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I'm trying to implement the following code in Ruby and getting stuck on it.

I've looked at documentation but they all deal with a string rather than an object.

PHP code:

if ( substr($new_price, -2) != '00' ) {

Ruby code I tried:

if new_price[-2,2] != '00'
if new_price.to_s.slice[-2,2] != '00'


For current usage, which is just to check to see if a price has decimals or not, I switched to this:

if new_price.ceil != new_price

I am still curious how to do this properly in Ruby.

share|improve this question
If it's an object, operate on a property of that object. Don't rely on what may be an arbitrary to_s implementation that could conceivably change. – Dave Newton Jan 31 '12 at 17:29
I thought Ruby treated everything as an object? In php I would just call this a variable – Doug McK Jan 31 '12 at 18:10
Everything is an object, including strings. Slicing an arbitrary object makes no sense. Slicing a to_s representation is risky, because it could change. If new_price is a string, you can use the array-notation slice, [n1..n2]. If it's some other type, you should operate on whatever part of it you care about, or redefine its slice method and/or its [] operator. Both horrible ideas, because the do not communicate what you're actually doing, which is getting the cents portions of the price. – Dave Newton Jan 31 '12 at 18:41
possible duplicate of Extracting the last n characters from a ruby string – Andrew Grimm Jan 31 '12 at 21:43
up vote 4 down vote accepted

In Ruby you can get the last two elements of a string with (for example) this code:

price = '200'
puts price[-2..-1]
#=> 00

You could also add the last(n) method to the String class, like so:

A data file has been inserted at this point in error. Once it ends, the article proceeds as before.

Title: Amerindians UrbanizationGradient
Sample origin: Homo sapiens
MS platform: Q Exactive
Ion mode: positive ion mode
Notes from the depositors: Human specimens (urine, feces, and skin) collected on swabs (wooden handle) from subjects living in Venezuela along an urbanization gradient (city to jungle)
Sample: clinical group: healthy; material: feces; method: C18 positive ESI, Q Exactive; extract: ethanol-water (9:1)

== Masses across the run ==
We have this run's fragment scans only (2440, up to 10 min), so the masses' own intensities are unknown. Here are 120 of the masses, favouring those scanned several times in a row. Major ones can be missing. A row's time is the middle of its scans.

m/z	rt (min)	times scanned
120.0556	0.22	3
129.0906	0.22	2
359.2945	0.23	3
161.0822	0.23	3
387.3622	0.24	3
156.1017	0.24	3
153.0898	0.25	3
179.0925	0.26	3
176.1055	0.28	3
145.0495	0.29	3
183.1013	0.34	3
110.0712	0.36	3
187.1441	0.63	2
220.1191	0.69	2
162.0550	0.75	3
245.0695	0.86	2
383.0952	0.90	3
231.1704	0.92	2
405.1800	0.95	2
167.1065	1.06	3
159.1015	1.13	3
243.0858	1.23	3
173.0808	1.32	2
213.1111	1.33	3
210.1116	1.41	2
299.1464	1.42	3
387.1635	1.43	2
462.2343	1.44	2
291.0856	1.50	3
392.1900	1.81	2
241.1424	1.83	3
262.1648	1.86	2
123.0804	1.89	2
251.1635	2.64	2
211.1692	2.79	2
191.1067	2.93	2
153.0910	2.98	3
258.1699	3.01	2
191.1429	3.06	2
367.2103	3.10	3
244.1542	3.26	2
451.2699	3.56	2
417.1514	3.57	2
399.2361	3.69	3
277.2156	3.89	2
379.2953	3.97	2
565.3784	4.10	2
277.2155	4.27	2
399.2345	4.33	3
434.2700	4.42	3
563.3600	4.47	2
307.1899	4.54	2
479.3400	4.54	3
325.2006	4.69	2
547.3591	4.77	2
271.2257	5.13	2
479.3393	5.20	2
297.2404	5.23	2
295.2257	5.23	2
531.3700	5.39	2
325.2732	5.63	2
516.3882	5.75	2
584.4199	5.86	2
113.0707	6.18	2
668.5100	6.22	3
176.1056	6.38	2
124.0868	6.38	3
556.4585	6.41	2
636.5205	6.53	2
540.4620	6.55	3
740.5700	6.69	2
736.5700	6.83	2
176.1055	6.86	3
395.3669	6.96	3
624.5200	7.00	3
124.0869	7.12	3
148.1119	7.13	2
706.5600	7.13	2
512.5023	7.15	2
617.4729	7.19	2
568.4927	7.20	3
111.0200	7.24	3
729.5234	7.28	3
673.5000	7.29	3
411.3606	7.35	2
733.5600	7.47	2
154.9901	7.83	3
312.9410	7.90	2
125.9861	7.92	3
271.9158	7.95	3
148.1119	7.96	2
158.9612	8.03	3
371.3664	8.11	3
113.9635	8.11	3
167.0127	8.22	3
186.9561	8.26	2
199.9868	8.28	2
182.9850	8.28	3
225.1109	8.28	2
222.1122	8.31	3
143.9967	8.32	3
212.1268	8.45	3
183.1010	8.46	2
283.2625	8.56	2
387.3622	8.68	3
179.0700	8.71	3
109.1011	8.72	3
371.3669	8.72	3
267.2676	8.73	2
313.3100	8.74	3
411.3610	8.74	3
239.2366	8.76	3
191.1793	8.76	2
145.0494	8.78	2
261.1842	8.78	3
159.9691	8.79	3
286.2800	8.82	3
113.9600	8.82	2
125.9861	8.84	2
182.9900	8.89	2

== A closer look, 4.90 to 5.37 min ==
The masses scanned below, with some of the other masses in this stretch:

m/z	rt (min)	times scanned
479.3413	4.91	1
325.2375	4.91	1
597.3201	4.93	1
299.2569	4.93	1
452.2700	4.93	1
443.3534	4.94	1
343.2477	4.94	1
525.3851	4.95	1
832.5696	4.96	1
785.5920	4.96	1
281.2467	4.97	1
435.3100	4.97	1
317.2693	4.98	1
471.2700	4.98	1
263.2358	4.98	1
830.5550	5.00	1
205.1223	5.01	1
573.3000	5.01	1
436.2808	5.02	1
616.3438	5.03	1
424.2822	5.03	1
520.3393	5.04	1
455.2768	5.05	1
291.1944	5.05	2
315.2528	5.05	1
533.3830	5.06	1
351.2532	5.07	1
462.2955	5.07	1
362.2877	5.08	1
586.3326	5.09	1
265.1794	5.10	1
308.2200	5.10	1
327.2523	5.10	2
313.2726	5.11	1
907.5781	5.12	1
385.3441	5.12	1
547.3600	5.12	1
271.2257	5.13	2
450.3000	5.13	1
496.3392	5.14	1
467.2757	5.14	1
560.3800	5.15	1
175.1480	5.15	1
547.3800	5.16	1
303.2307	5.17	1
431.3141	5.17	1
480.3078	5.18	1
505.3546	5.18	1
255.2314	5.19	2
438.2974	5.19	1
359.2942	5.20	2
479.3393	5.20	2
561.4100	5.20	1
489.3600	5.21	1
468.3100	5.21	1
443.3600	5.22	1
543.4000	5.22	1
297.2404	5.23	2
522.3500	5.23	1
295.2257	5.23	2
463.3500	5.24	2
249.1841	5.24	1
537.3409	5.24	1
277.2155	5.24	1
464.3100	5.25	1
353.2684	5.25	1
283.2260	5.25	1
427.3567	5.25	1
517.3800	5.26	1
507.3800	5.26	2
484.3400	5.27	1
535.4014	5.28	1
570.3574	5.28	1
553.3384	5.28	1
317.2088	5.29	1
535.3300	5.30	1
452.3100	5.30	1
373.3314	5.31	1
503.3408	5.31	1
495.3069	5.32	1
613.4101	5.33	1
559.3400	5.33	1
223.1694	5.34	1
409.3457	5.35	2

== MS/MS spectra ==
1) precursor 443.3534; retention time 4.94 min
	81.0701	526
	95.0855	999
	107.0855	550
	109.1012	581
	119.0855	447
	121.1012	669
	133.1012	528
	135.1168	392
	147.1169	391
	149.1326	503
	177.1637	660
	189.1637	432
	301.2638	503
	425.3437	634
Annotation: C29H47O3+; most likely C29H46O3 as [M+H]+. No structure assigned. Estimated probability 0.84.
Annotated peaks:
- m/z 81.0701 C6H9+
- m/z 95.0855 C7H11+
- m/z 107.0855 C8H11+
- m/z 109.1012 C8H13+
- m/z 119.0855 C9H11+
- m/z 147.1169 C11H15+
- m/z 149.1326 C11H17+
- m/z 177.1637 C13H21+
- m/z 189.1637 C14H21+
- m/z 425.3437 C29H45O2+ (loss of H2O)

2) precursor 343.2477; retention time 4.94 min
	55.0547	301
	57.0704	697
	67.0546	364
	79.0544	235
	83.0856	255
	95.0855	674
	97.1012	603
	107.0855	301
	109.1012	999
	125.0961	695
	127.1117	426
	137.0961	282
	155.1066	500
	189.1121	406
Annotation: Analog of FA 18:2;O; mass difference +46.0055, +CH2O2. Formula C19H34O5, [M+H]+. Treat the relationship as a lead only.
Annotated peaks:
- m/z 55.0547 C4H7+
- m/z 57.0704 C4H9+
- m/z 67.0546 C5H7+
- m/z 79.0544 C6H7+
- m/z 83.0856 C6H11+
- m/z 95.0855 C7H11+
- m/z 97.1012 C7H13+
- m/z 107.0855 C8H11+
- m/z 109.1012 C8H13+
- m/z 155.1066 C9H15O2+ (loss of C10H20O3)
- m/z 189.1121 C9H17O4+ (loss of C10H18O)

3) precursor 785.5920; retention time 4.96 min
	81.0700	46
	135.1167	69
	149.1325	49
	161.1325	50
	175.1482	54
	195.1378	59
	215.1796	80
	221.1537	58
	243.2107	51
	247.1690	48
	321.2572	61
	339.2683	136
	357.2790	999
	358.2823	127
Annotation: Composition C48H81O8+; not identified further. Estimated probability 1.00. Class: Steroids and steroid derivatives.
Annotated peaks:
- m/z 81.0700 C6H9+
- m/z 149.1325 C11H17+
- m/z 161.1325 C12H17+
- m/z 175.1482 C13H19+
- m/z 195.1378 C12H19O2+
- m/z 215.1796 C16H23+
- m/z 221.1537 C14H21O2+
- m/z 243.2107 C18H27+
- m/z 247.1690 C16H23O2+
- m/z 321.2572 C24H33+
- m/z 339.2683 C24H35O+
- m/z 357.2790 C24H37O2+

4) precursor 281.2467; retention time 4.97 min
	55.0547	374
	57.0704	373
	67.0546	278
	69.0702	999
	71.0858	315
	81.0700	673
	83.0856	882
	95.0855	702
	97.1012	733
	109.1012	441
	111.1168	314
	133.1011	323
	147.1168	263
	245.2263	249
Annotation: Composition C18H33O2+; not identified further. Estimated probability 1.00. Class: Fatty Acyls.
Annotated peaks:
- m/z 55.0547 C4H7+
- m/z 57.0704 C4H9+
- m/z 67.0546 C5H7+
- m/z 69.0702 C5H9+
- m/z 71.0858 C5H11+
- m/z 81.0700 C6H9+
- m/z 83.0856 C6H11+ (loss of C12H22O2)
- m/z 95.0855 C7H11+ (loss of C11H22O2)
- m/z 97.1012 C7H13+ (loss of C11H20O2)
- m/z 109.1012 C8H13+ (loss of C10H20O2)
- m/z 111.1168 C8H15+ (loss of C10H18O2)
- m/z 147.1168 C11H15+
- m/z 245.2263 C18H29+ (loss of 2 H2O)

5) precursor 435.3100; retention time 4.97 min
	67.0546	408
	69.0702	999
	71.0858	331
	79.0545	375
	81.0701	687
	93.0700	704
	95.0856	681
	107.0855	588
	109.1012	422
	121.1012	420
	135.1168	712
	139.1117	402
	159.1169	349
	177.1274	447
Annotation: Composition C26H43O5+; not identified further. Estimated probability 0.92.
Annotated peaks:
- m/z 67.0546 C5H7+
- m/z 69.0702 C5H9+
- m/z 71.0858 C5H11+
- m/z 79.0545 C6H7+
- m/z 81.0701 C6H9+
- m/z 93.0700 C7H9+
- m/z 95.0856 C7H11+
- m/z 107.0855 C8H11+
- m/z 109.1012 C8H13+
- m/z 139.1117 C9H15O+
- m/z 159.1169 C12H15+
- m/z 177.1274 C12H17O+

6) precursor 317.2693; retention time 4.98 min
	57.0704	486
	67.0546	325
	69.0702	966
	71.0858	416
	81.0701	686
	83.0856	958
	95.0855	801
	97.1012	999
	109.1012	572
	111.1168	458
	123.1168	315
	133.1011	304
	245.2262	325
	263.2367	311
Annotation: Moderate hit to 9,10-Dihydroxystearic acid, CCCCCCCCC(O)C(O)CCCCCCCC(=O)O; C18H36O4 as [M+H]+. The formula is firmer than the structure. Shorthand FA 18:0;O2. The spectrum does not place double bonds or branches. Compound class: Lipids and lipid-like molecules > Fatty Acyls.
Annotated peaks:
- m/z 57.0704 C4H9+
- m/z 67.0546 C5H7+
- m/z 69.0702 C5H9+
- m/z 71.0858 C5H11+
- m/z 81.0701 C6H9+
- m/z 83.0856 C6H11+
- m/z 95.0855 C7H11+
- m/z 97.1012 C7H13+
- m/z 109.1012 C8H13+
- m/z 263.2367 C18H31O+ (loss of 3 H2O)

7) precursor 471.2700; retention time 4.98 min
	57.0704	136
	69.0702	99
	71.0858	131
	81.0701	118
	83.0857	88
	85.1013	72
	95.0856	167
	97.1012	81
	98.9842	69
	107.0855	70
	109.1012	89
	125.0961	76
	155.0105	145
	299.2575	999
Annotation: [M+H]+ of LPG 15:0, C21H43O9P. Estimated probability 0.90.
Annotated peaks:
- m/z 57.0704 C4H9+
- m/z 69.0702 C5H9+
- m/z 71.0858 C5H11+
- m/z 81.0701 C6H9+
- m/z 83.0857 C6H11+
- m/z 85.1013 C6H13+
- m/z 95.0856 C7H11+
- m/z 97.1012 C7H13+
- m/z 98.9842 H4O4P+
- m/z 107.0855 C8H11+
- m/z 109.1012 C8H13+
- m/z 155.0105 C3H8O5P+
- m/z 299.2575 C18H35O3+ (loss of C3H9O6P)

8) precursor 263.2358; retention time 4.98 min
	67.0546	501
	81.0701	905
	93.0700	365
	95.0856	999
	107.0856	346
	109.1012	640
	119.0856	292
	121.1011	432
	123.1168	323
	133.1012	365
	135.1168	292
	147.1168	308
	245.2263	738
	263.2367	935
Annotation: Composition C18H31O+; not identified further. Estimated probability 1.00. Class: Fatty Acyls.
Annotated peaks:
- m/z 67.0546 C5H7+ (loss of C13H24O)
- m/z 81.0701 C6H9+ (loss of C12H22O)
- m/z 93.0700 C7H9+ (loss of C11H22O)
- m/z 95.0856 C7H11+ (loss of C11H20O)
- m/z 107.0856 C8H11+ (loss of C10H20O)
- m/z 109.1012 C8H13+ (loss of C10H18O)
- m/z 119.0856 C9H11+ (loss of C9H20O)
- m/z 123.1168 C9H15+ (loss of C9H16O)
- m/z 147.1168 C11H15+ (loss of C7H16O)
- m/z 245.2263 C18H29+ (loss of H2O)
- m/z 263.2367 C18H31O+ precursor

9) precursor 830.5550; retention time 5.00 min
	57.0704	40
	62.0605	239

class String
  def last(n)
    self[-n..-1] || self

Then you could write code like this:

puts price.last(2)
#=> 00

puts price.last(100)
#=> 200
share|improve this answer
aye I can do it if I explicitly state the string, but what about on object? – Doug McK Jan 31 '12 at 18:09
price is an instance of the String class in our example - that means that you get the last method on any String instance you will create/have created (like eg name = "", description = "", etc). And while defining the last method on the concrete object is possible via a singleton method (def price.last(n) self[-n..-1] || self end), it would not make sense in our example - you could not call it on any other string instance, just the one and only price instance... – maprihoda Jan 31 '12 at 18:39
@DougMcK Slicing arbitrary objects makes no sense. You could redefine slice on whatever class you want, but it's horribly non-communicative and counter-intuitive. – Dave Newton Jan 31 '12 at 18:42


if new_price.to_s.slice(-2, 2) != '00'
share|improve this answer
already did! although with [] rather than () – Doug McK Jan 31 '12 at 17:59
[] and () would do 2 completely different things – Frederick Cheung Jan 31 '12 at 18:32
unless new_price.to_s.end_with?('00')
share|improve this answer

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